Strawberry Rhubarb Pie

I reread “The Love Song of J. Alfred Prufrock,” by T.S. Eliot recently. The poem that spoke to me as a creative, curious sixteen year old pondering aging held new meaning to me as an adult celebrating a birthday two decades and change later.

As an adult, the imagery comes alive. And as shy, complicated Prufrock wrestles with this introspective monologue, I realized there’s so much more to this poem than the delicate concerns of aging and watching time pass. It’s amazing when writing speaks to you in different ways at different points in your life. “A Psalm of Life,” by Henry Wadsworth Longfellow has been like that for me too.

Perhaps that’s a true sign of impactful writing. A book like “Oh, The Places You’ll Go,” by Dr. Seuss isn’t just a sweet story to read to young children. It holds deep and important meaning to those graduating from high school and college — an ode to commencement as a beginning of sorts. “The Tale of You: Hopping into Life,” by Beatrix Potter is like that too.

What books, poems or other pieces of writing have been like that for you?

While I am dwelling in introspection, what is it about a birthday that makes you take a close look at where you are in life? Or perhaps that’s just me. But something about the time, the day, the season has me dwelling in a complicated place between something reminiscent of nesting and dreaming bigger dreams. I am leafing through home magazines and contemplating the style I want my next house to have and also evaluating what big dream to chase next. It’s a curious place to be.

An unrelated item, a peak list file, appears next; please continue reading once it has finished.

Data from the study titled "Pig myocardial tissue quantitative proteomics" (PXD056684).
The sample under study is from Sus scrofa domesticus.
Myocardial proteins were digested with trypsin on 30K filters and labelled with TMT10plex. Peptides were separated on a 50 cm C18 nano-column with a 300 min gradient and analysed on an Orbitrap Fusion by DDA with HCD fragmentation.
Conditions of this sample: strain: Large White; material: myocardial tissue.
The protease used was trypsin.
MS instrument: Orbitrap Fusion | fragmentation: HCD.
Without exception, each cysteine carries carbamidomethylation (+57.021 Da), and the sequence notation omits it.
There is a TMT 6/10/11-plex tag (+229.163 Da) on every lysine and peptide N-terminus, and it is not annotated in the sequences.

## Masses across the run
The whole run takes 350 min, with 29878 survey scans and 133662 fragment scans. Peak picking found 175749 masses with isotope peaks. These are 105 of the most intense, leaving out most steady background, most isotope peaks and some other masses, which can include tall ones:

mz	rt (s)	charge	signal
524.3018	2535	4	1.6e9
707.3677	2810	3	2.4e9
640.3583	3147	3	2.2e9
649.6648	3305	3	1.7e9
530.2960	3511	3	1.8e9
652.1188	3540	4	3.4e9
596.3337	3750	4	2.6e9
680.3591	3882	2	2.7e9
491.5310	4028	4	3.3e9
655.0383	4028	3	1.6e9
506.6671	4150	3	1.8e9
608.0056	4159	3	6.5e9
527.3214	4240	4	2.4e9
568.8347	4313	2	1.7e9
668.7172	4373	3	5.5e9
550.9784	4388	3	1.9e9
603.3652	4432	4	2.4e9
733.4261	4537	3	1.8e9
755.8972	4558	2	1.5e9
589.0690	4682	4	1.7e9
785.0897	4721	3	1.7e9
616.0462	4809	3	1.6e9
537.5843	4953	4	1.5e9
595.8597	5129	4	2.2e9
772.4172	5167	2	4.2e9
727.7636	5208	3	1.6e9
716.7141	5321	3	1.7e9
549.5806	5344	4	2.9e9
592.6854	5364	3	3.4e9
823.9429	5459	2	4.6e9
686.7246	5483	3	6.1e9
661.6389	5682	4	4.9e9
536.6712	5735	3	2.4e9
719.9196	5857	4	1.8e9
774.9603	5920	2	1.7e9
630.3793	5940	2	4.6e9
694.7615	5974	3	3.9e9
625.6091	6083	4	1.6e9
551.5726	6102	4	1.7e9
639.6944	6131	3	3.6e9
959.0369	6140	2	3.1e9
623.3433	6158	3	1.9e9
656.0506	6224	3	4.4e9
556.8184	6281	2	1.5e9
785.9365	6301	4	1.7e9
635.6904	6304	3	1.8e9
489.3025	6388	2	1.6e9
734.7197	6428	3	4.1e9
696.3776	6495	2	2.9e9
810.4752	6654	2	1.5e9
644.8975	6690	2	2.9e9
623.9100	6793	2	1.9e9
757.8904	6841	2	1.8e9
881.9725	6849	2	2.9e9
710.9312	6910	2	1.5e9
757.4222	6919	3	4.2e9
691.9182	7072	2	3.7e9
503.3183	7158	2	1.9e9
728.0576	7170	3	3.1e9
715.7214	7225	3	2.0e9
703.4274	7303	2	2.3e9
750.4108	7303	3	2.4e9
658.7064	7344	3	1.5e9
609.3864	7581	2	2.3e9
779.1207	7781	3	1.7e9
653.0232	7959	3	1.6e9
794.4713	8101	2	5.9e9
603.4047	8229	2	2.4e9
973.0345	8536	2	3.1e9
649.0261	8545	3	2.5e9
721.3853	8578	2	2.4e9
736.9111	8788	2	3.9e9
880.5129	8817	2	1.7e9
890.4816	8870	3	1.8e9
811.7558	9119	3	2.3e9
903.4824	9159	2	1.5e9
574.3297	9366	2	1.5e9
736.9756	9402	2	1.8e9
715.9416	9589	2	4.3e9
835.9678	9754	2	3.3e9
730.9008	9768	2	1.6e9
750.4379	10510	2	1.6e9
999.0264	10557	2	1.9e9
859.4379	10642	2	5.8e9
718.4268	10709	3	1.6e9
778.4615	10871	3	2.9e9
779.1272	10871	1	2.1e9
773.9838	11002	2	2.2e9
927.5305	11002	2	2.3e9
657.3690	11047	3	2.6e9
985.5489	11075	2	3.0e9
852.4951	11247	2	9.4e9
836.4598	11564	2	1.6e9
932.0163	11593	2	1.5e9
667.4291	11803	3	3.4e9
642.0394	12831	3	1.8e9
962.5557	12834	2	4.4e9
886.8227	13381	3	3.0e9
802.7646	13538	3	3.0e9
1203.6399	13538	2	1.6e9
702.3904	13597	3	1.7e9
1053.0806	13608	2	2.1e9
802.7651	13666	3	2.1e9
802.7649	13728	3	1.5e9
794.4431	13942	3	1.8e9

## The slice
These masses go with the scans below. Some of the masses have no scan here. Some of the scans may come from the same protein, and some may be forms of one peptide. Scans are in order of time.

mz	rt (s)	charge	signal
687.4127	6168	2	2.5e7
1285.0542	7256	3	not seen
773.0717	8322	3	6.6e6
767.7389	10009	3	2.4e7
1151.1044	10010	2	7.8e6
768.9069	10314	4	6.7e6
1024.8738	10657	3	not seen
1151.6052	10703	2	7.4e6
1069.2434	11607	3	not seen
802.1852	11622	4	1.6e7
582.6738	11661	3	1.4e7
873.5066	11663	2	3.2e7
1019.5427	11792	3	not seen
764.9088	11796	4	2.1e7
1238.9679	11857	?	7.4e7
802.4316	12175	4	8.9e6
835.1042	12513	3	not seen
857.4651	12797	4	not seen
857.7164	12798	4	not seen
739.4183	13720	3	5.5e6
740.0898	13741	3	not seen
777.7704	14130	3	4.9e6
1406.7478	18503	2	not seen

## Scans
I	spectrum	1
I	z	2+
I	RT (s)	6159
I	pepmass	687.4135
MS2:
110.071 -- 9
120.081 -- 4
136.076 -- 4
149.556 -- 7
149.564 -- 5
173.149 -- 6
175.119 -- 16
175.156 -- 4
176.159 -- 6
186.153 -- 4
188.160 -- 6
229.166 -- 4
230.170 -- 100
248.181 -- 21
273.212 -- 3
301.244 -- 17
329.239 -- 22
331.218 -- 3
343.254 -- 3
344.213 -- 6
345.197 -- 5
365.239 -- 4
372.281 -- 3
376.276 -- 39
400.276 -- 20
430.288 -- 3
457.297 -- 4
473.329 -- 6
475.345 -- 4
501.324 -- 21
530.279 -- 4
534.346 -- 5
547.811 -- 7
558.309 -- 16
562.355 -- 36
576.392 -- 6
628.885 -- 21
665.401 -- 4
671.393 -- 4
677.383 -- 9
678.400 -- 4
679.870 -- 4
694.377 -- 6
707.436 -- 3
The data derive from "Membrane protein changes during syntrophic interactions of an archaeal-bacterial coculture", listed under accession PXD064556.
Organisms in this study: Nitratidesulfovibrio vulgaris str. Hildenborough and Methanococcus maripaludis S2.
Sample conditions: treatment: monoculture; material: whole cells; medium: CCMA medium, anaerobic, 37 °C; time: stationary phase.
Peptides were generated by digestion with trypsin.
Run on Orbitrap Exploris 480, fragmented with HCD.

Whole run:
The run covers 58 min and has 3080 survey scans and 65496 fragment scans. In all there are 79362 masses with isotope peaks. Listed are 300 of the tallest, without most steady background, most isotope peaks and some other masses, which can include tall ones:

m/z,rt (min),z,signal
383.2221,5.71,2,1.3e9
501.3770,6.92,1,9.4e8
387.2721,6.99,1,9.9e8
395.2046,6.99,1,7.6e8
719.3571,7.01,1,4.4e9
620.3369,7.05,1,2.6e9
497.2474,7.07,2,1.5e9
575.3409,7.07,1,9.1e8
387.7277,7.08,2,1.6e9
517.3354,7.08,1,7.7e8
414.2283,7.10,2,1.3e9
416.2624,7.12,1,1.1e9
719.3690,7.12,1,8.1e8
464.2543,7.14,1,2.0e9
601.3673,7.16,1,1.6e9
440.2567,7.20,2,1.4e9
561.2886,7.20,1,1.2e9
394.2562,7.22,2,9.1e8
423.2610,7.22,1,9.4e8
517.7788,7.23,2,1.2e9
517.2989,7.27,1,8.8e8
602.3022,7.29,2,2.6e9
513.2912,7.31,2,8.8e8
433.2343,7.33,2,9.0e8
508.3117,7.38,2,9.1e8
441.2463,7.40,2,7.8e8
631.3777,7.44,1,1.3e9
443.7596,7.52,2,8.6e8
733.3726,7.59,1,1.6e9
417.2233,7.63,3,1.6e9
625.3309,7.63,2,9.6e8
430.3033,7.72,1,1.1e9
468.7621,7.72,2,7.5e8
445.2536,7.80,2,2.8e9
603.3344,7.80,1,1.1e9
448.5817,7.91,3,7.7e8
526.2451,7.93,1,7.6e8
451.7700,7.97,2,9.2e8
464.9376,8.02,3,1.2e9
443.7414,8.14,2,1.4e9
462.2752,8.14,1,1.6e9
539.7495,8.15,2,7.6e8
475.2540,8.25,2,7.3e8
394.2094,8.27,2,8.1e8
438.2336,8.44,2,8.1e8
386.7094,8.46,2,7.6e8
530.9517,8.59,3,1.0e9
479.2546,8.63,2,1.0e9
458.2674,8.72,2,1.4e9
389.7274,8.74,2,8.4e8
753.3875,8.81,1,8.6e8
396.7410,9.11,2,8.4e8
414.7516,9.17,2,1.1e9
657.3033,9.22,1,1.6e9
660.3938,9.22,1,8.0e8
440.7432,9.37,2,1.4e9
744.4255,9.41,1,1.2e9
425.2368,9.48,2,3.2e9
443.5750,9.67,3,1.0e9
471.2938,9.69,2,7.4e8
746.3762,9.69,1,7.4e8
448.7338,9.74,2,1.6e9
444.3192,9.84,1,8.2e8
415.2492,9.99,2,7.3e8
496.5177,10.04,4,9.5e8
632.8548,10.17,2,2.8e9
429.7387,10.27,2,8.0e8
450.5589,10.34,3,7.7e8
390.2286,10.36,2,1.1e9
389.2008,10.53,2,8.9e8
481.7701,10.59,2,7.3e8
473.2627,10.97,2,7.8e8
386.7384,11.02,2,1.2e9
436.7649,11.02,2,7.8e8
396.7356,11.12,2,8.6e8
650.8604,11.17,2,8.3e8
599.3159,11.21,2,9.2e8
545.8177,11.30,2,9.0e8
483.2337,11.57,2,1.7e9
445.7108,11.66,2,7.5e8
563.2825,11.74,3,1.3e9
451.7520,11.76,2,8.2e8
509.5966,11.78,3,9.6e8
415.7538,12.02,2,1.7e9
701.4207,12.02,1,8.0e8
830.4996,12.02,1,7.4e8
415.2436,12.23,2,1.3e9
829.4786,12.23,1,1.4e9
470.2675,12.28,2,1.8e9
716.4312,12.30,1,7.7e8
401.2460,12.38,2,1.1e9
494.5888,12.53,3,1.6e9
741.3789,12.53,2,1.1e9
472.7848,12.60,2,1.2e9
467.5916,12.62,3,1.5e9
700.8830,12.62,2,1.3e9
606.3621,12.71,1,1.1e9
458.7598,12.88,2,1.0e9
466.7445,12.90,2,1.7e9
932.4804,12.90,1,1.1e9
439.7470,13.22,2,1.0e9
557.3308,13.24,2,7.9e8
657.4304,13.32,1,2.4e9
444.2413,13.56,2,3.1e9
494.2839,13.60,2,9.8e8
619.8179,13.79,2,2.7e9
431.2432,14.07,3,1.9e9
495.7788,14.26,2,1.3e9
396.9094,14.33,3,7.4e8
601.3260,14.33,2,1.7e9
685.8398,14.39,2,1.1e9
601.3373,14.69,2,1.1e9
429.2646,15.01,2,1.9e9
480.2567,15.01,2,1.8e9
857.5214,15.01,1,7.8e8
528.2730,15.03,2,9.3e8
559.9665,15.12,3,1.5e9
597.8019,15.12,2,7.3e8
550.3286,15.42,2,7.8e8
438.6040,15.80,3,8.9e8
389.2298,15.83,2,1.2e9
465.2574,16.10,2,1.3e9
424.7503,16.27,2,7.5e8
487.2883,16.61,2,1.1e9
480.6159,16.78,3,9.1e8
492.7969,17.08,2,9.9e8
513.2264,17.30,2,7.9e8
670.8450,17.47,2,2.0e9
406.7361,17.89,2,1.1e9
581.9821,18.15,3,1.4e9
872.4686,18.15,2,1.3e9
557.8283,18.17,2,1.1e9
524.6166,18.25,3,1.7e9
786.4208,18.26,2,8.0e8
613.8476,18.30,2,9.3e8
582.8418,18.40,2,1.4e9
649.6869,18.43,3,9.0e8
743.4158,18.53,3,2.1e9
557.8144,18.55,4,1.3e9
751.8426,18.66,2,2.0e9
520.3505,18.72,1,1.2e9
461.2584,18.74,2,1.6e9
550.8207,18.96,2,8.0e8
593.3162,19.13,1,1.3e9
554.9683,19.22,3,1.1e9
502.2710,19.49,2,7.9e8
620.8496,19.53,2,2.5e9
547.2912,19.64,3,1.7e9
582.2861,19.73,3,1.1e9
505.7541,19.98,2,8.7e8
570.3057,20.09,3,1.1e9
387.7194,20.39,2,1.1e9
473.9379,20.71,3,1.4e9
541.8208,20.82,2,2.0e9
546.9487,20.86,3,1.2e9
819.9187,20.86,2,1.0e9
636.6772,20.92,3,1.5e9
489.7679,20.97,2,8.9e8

But let’s talk about strawberry rhubarb pie. This is the pie you want to bake in early summer time when both strawberries and rhubarb are ripe and plentiful at farm stands and farmers’ markets.

A flaky crust hides the ruby-toned sweet-tart filling that’s delightful. Fresh strawberries and rhubarb mingle with sugar, vanilla, butter and more to create something delicate and lively. It’s a combination I adore.

I have to confess though: I only tried the combination of strawberry and rhubarb for the first time a few years ago when someone shared a piece of pie with me. I was instantly smitten with the combination and have used it in different dishes again and again since. How did I miss out on this for so long?

This recipe is pretty quick and easy to whip up — chop, mix, pour, bake. Easy enough to make while waiting for dinner to finish cooking (though it needs to cool completely before eating), and simple enough to make it a fun cooking project with kids.

This pie is nothing short of delightful. May your days be delightful too.

Strawberry Rhubarb Pie
Serves: serves 6-8
  • 2 cups sliced rhubarb
  • 2 cups sliced strawberries
  • 1 cup sugar
  • ¼ cup cornstarch
  • 1 tsp vanilla extract
  • ½ tsp salt
  • 2 tbsp butter, cut into pieces
  • 1 tbsp milk
  • Pie crust for a bottom and top crust (homemade or store bought)
  1. Preheat the oven 400 degrees Fahrenheit.
  2. In a large mixing bowl, stir together the rhubarb, strawberries, sugar, cornstarch, vanilla extract and salt.
  3. Arrange a bottom crust in a pie plate. Pour the prepared rhubarb-strawberry mixture into it, spreading into an even later. Dot the top with butter.
  4. Spread the top crust onto the pie, taking care to press the top and bottom crusts together while you fold and crimp it. Use a knife to cut four slits in the top (I recommend a t-shape!). Brush the top crust of the pie with milk, discarding any unused milk.
  5. Bake for 15 minutes. Reduce the heat to 350 degrees and bake for 45-55 minutes, until golden brown and cooked through.
  6. Remove from the oven and cool completely before slicing and serving.
  7. Great with whipped cream.



Sarah Walker Caron

About Sarah Walker Caron

Sarah Walker Caron is editor of Bangor Metro magazine and senior features editor for the Bangor Daily News. She is the author of "The Super Easy 5-Ingredient Cookbook," (Sept. 2018, Rockridge Press) and the co-author of "Grains as Mains: Modern Recipes Using Ancient Grains" (March 2015, DK). Her recipes have appeared in the BDN, Betty Crocker publications, and more. She also writes about food at